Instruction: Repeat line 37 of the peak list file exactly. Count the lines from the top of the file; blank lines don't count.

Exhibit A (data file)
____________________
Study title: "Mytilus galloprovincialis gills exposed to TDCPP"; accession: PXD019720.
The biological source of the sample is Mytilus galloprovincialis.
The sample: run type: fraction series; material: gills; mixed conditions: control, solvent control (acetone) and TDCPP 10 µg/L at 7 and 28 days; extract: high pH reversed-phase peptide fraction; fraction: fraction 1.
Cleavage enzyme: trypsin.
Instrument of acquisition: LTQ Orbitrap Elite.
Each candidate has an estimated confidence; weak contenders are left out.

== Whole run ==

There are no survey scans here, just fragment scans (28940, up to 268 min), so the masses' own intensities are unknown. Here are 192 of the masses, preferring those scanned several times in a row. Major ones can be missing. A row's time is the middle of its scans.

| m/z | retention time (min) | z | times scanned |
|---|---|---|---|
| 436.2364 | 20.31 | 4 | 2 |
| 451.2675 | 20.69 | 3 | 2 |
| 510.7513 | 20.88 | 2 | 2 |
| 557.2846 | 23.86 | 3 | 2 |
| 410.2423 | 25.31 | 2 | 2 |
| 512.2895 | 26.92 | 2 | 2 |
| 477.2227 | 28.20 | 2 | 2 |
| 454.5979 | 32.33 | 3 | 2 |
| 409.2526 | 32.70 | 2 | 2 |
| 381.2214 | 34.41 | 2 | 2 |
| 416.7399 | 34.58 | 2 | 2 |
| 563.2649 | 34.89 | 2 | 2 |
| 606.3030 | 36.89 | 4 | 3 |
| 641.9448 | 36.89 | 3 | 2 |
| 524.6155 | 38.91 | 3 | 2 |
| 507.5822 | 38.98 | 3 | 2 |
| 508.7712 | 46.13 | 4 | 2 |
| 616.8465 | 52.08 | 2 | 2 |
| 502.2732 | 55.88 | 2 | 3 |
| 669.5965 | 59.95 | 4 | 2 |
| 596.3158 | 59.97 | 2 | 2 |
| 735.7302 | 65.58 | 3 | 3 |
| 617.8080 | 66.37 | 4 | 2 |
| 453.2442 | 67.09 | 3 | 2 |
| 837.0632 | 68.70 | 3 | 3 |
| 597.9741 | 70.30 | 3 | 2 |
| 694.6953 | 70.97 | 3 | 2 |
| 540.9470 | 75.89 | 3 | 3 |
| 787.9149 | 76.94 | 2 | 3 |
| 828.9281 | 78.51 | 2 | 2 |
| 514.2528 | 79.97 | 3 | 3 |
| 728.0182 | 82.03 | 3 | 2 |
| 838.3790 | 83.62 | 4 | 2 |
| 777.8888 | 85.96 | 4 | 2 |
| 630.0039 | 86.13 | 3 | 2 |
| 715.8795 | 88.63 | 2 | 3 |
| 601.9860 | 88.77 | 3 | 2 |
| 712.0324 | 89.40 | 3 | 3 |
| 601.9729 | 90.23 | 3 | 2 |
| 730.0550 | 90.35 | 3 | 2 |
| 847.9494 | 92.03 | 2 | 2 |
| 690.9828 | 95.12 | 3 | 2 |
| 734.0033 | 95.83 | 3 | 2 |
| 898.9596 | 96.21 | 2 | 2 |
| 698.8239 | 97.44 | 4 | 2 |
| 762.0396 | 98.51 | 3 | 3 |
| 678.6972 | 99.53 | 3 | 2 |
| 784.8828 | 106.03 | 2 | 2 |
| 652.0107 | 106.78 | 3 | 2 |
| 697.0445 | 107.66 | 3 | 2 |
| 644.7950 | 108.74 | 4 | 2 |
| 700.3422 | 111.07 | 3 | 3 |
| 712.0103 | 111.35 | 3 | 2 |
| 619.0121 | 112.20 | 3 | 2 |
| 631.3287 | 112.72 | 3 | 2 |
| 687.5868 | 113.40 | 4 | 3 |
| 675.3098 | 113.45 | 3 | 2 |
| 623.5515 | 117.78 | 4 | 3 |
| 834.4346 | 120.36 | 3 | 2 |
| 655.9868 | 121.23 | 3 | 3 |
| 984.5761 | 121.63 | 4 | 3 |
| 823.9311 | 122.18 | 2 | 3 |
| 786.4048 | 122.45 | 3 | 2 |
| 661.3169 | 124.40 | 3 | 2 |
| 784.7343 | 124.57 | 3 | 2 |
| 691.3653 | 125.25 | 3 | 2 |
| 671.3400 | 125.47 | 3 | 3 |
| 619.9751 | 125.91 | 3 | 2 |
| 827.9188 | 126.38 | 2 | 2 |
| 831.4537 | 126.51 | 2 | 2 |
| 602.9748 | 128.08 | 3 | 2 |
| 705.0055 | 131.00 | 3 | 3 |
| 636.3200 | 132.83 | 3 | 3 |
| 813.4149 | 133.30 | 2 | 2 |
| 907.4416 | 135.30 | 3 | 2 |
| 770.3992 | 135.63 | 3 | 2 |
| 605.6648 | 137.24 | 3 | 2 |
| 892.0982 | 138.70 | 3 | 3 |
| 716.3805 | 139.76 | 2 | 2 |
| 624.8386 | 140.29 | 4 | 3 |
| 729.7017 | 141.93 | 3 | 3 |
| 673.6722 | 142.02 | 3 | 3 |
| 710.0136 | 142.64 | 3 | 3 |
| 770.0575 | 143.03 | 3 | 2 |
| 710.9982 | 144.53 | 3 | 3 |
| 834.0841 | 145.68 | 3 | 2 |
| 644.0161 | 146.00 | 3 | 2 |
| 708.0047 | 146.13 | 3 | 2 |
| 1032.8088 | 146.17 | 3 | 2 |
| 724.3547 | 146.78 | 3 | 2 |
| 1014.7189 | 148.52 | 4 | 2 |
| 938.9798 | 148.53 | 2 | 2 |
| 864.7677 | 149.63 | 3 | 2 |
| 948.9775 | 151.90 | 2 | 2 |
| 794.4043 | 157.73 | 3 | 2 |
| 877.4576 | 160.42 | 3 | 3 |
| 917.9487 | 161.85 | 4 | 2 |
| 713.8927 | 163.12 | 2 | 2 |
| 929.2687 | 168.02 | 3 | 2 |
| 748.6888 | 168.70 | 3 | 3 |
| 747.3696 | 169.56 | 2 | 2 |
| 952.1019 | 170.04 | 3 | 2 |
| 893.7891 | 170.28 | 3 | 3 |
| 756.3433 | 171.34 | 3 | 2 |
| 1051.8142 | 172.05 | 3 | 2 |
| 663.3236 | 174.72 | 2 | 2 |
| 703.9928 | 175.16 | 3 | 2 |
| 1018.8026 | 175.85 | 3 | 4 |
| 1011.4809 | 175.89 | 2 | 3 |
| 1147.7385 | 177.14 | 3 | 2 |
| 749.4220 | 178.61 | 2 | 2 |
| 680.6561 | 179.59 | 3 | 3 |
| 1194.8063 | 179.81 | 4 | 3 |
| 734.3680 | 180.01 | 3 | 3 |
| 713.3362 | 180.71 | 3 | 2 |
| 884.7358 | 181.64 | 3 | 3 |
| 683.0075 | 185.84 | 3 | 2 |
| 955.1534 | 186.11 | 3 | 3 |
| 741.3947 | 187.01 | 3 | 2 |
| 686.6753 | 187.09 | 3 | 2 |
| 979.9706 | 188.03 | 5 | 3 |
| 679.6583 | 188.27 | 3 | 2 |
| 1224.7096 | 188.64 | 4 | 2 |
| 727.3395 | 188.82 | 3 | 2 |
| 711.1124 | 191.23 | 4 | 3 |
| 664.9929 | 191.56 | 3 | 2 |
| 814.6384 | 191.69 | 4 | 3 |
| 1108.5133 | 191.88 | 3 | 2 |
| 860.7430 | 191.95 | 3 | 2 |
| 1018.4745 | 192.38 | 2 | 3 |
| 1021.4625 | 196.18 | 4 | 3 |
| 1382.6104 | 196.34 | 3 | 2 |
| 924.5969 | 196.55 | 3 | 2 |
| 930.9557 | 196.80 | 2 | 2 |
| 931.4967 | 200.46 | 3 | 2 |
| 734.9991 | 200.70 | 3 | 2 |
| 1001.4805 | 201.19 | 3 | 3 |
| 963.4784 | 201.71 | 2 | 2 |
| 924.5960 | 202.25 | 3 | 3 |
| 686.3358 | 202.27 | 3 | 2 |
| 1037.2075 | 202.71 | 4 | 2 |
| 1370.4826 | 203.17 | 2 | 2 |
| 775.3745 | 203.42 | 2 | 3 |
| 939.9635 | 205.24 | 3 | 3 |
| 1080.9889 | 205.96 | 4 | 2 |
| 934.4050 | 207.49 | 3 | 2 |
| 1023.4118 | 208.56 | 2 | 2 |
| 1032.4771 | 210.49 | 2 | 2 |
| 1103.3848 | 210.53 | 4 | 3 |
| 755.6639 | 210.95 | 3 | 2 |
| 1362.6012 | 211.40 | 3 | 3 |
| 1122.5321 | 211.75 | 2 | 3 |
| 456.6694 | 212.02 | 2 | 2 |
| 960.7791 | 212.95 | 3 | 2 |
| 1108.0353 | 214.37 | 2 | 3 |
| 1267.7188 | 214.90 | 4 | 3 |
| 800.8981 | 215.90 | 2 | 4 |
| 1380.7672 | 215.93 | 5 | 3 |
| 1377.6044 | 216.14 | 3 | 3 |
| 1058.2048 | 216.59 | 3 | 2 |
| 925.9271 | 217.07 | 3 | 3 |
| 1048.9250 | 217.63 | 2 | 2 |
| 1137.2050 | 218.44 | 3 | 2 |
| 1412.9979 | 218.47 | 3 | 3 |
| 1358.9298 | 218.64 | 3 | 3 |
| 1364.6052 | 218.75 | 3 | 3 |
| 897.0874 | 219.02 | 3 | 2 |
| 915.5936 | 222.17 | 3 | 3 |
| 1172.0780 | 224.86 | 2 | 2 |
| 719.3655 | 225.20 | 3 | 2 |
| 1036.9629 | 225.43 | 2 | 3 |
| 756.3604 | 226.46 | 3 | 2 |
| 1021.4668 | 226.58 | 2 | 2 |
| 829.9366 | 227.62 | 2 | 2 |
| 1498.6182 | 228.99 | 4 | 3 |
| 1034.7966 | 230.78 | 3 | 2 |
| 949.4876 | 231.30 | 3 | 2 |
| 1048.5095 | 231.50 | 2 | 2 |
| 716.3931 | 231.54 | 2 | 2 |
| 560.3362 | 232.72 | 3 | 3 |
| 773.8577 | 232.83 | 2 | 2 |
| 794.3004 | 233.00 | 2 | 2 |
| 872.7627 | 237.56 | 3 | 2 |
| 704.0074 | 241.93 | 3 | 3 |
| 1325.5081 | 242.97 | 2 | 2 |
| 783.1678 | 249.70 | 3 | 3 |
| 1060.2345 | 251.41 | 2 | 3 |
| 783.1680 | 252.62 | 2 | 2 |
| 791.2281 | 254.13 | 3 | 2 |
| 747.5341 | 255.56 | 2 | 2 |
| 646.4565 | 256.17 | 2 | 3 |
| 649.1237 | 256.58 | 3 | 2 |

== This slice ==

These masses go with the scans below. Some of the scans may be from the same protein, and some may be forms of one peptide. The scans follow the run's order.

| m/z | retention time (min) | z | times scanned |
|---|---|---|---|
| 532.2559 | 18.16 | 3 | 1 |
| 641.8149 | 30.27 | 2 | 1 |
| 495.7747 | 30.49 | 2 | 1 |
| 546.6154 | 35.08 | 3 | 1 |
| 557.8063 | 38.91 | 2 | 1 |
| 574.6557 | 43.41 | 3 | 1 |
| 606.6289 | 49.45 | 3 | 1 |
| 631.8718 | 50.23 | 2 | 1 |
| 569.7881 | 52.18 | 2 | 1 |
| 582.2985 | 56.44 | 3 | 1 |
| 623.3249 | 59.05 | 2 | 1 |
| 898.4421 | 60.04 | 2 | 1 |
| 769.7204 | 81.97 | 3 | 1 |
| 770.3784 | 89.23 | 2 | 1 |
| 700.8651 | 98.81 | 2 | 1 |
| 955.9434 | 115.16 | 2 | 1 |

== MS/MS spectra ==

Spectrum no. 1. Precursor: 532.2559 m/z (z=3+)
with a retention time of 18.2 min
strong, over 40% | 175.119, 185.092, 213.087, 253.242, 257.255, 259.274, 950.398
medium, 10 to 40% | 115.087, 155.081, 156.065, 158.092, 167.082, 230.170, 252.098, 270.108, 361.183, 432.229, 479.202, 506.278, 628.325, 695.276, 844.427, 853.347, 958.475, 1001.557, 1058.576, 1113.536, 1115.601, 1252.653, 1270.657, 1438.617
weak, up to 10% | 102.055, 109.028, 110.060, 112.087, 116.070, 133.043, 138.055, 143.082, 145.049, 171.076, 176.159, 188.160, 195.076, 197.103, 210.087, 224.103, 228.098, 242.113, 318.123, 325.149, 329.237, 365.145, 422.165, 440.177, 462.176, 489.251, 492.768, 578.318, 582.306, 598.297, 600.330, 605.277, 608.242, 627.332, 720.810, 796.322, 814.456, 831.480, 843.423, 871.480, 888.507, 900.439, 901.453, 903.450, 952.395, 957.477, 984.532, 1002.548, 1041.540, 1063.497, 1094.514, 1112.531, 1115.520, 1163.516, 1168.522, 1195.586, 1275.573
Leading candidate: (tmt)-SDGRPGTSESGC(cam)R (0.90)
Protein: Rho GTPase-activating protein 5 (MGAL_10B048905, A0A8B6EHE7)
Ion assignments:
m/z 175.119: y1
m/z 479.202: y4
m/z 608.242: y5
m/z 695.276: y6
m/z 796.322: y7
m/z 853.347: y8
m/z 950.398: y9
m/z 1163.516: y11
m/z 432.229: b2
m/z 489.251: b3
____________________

| 694.6953 | 70.97 | 3 | 2 |